Study Design and Setting
From August 2014 to March 2018, 100 cases of KMLS newly designed cementless stems for the PF, DF, and PT were prospectively registered for use at JMOG-affiliated 14 institutions. Following institutional review board approval, we retrospectively reviewed clinical outcomes of 100 newly designed cementless stems with a minimum follow-up of 2 years in March 2020.
The records of all patients were collected using a questionnaire administered to the members of the JMOG. The collected data included the demographic details, histological diagnosis, surgical stage, adjuvant therapy, size of the prosthetic components, complications, 1-year postoperative MSTS functional score, 2-year ISOLS radiographic evaluation, and oncological outcome at the final follow-up.
The primary endpoint of this study was to identify the prosthesis survival and the implant complication/failure rates. The secondary endpoint was to determine the radiological and functional outcomes.
Demographics, Description of Study Population
A total of 100 cases of KMLS newly designed cementless stems for the PF, DF, and PT fit the inclusion criteria (Table 1). There were 51 males and 49 females. The median age was 49 years. Follow-up was at a minimum of 2 years (mean, 35 months; range, 24–53 months). Four (4%) patients were lost to follow-up. Anatomical locations were as follows: PF (n=49), DF (n=39), and PT (n=12). There were 64 primary tumors (57 bone tumors and 7 soft tissue sarcomas) and 36 metastatic bone tumors. The primary bone tumors included 35 osteosarcomas, eight chondrosarcomas, eight giant cell tumors of bone, five undifferentiated pleomorphic sarcomas, and one leiomyosarcoma. The primary soft tissue sarcomas included two undifferentiated pleomorphic sarcomas, two leiomyosarcoma, two synovial sarcomas, and one liposarcoma. Chemotherapy was administered in 57 patients and irradiation in three patients. Extra-articular resections were performed in seven patients of DF and a patient of PF. For the cementless stems of the PF and DF, straight and curved stems can be used selectively. In the PF, a straight stem was used in eight (16%) of 49 cases. In the DF, a straight stem was used in eight (21%) of 39 cases.
The KMLS system is an original prosthesis of JMOG and is designed especially for patients with an Asian body type (Fig. 1). The metallic parts of the KMLS are made of lightweight and high-strength titanium alloy (Ti-6Al-4V) with good biocompatibility and bio-stability. The base of the stem has a tapered press-fit design, and the interface is processed by porous proofing made of pure titanium to promote bone ingrowth. The cementless stems of the PF and DF have derotational flutes to provide adequate initial rotational stability, and straight and curved stems can be used selectively. This prosthesis has not been approved for that use by the United States Food and Drug Administration.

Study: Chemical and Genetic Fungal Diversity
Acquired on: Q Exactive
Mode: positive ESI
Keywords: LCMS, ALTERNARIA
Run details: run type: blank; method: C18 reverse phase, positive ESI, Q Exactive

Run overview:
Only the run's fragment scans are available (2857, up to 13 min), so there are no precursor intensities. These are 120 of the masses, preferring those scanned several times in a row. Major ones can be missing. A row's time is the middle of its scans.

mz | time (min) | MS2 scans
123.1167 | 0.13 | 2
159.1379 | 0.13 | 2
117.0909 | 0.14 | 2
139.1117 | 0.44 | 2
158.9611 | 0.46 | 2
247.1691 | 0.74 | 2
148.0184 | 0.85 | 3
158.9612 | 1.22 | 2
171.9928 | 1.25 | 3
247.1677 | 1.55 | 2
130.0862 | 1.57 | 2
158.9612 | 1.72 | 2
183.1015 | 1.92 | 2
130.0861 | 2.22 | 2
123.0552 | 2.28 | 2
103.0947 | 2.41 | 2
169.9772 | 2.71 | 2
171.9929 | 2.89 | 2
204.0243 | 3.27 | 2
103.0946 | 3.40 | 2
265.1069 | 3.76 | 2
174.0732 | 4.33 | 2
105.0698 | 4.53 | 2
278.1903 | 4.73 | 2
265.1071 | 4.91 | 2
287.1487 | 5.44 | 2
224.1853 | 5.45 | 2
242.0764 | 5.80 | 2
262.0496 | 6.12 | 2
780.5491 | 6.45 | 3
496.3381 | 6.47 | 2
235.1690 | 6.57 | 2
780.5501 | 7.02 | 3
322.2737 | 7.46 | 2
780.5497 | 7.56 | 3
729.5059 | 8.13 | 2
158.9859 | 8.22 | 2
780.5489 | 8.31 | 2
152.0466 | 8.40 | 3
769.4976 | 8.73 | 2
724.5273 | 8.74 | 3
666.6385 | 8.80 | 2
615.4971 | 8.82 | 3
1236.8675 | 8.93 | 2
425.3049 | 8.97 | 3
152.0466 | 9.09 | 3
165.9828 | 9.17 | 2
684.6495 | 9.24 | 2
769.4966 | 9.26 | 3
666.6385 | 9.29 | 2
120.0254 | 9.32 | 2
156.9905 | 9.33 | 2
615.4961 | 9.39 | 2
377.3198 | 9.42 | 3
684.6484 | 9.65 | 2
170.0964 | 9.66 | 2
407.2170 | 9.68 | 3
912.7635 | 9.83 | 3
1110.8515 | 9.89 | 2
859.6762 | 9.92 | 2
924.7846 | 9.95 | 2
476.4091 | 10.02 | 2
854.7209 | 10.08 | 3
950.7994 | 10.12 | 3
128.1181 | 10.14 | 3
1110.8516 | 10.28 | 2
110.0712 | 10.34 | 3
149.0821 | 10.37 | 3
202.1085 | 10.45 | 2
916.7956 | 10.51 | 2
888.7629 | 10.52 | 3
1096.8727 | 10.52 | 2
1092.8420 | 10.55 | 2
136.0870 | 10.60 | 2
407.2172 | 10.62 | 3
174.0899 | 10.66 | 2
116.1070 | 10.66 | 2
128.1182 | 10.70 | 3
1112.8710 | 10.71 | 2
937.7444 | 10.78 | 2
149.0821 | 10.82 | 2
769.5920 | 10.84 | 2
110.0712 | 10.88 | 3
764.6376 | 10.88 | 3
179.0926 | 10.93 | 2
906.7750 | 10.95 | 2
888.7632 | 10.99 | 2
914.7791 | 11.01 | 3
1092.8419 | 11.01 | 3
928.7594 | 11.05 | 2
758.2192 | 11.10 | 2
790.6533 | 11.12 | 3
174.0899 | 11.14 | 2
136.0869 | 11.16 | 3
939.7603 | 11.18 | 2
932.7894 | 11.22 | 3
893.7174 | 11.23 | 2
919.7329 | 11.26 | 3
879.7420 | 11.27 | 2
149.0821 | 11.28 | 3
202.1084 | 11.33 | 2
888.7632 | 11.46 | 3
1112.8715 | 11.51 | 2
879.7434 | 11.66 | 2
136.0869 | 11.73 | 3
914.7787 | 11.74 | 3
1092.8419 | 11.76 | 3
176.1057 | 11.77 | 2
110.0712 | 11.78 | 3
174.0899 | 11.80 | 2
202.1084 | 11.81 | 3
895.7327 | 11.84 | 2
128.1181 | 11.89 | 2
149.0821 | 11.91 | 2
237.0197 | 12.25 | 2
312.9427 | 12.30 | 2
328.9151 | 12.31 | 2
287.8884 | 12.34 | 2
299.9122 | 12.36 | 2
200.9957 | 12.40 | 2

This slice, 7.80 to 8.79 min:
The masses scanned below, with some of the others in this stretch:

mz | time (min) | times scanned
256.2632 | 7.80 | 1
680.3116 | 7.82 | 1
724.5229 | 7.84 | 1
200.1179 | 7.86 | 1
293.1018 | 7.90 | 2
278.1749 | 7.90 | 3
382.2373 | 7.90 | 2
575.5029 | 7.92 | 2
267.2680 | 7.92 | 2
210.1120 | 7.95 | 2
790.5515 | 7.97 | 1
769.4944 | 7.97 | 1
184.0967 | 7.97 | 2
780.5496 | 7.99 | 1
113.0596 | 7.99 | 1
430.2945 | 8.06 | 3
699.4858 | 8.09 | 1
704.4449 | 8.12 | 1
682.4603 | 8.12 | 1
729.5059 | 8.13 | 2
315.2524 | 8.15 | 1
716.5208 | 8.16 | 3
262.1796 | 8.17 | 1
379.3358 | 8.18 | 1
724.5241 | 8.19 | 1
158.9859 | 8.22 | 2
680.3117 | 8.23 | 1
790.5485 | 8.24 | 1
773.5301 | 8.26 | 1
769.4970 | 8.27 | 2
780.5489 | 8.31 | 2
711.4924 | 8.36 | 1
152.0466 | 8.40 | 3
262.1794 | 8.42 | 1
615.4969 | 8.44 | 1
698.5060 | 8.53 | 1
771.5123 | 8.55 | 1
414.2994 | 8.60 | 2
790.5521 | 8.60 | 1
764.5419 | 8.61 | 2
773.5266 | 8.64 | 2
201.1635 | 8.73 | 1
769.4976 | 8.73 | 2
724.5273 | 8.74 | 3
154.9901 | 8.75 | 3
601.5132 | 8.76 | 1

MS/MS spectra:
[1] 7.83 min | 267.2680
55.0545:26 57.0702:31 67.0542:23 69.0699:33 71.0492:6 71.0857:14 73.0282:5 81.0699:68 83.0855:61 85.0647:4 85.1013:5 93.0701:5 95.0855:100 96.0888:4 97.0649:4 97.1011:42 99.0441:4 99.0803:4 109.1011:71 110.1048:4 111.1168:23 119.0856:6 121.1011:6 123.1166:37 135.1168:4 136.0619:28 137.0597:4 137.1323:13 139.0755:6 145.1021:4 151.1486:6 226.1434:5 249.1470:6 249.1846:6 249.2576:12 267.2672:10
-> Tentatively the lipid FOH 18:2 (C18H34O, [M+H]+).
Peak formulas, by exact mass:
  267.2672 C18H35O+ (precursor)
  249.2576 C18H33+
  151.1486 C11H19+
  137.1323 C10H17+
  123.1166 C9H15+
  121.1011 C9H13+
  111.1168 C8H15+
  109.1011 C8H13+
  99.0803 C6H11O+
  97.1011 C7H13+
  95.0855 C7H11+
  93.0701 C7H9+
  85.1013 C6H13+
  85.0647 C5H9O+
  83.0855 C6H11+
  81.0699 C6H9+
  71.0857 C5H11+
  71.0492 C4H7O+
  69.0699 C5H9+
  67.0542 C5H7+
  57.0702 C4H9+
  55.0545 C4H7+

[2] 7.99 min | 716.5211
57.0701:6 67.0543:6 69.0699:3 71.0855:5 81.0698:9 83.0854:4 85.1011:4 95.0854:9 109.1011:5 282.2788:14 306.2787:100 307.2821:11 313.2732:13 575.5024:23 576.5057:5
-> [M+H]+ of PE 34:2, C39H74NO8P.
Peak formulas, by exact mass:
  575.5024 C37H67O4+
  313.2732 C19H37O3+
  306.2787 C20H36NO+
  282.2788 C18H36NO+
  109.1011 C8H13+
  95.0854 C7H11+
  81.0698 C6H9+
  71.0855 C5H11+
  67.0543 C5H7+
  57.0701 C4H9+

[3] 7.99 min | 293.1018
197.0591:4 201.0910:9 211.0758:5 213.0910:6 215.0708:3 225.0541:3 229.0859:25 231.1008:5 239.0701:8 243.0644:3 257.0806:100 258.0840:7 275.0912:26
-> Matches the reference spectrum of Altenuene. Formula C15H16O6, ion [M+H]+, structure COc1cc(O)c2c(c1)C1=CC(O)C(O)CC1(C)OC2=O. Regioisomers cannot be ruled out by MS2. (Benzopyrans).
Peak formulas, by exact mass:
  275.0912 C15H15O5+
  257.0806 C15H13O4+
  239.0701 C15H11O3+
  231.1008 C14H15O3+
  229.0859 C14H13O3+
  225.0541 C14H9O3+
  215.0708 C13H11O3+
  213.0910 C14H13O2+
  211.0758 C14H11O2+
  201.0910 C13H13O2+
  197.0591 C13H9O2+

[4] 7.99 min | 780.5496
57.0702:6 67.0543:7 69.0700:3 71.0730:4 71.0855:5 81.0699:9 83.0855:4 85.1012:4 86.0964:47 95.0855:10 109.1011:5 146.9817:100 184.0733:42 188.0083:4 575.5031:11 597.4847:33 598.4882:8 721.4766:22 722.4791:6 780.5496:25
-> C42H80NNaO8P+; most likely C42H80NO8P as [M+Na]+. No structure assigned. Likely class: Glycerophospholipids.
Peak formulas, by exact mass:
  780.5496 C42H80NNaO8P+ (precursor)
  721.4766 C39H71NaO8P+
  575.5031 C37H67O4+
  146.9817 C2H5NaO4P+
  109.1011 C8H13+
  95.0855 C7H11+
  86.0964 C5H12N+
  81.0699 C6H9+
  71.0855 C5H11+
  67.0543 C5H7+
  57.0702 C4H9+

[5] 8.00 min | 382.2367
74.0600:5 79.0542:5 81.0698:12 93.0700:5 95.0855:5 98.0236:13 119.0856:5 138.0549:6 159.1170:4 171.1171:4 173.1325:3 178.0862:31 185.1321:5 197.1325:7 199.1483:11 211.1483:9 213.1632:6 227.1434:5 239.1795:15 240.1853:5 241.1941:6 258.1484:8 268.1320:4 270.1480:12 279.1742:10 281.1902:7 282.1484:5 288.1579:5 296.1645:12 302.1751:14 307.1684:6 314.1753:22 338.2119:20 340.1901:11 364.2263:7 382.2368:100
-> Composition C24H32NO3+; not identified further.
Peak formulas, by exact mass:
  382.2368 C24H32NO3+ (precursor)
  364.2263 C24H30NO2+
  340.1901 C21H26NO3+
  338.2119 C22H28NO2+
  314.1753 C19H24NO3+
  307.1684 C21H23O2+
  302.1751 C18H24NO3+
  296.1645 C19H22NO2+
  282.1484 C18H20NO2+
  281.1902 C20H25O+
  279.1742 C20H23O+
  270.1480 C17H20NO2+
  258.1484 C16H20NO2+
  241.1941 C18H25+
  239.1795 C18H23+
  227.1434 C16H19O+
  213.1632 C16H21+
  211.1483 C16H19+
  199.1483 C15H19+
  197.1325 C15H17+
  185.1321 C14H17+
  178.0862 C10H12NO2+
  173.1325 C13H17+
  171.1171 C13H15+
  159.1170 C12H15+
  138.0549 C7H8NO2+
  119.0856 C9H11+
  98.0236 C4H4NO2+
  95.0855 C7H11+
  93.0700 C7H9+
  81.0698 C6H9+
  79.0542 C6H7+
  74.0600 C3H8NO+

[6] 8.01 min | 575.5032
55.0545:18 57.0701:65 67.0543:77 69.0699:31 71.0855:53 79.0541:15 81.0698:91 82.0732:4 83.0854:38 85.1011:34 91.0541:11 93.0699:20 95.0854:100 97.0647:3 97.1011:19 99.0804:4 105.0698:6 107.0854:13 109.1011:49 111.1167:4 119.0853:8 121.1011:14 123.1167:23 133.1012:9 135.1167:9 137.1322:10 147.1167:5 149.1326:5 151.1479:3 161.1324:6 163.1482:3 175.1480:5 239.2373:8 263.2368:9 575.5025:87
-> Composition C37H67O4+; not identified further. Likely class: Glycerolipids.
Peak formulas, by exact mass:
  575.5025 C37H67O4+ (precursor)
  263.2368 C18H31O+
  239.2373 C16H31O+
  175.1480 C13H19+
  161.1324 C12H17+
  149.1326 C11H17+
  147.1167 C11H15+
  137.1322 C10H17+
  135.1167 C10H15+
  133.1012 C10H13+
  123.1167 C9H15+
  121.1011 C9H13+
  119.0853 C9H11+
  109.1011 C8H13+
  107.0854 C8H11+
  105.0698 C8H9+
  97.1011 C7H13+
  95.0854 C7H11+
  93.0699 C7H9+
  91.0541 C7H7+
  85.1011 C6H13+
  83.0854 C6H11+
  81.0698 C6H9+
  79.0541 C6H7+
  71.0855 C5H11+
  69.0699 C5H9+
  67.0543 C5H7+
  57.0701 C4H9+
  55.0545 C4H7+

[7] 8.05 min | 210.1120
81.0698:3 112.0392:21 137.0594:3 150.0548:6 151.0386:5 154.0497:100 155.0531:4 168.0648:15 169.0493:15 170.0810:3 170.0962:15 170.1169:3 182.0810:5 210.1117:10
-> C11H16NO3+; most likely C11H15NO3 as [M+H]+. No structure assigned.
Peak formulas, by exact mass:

Variables, Outcome Measures, and Data Sources
We calculated the relative prosthetic-shaft diameter by dividing the diaphysis diameter by prosthetic diameter (diaphysis/stem coefficient) at the midpoint of the prosthetic stem (Fig. 2). It has been reported that the diaphyseal/stem coefficient of cementless stem over 2.5 predicted lower prosthetic survival .
The diaphyseal interface and anchorage were graded by the ISOLS system  at postoperative 2 years; 65 of the 100 were available for ISOLS radiological evaluation (65%).
Functional results were analyzed according to the 30-point functional Musculoskeletal Tumor Society (MSTS) scoring system  at 1 year postoperatively; 72 of the 100 were available for 1-year postoperative MSTS functional score (72%).
Complications or failures after insertion of the KMLS endoprostheses were classified according to Henderson et al.  in five different types: type 1 (mechanical failure due to soft tissue problems, such as debridement, peroneal nerve palsy, dislocation of joint [closed reduction]) and superficial infections), type 2 (aseptic loosening), type 3 (structural failures, such as periprosthetic fractures and hip dislocation requiring surgical treatment), type 4 (non-mechanical failures, such as deep infection), and type 5 (tumor progression).
The statistical associations between the clinicopathological factors and complications were evaluated using the Fisher’s exact test or Chi-square test. The duration of survival was defined as the interval between the date of initial treatment for the primary tumor and the date of death. Patients who died from non-tumor-related causes were uncensored at the time of death in this study. The overall prosthesis survival rate was defined as the time from surgical reconstruction using the KMLS system to revision surgery due to any prosthetic failure including minor parts of the prosthesis, due to local recurrence, polyethylene bushing failure, breakage of the prosthesis, aseptic loosening, or infection. The prosthesis-specific survival rate was defined as the time from surgical reconstruction using the KMLS system to revision surgery due to implant failure excluding infection and tumor recurrence. The limb salvage rate was calculated as the time from surgical reconstruction using the KMLS system to amputation. Survival curves were constructed using the Kaplan–Meier method. The subgroups were compared using the log-rank test. The level of statistical significance was set at p< 0.05 and confidence intervals were reported at 95% (95% CI).
At the final follow-up, 59 patients were alive, and 41 patients had died of disease. The overall survival rates at 2 and 4 years were 88.2% and 79.6%, respectively. Twelve patients developed local recurrence. The limb salvage rate at 2 and 4 years was 98.9% and 96.9%, respectively. Two patients ( osteosarcoma and undifferentiated pleomorphic sarcoma of bone) underwent amputations for local recurrences.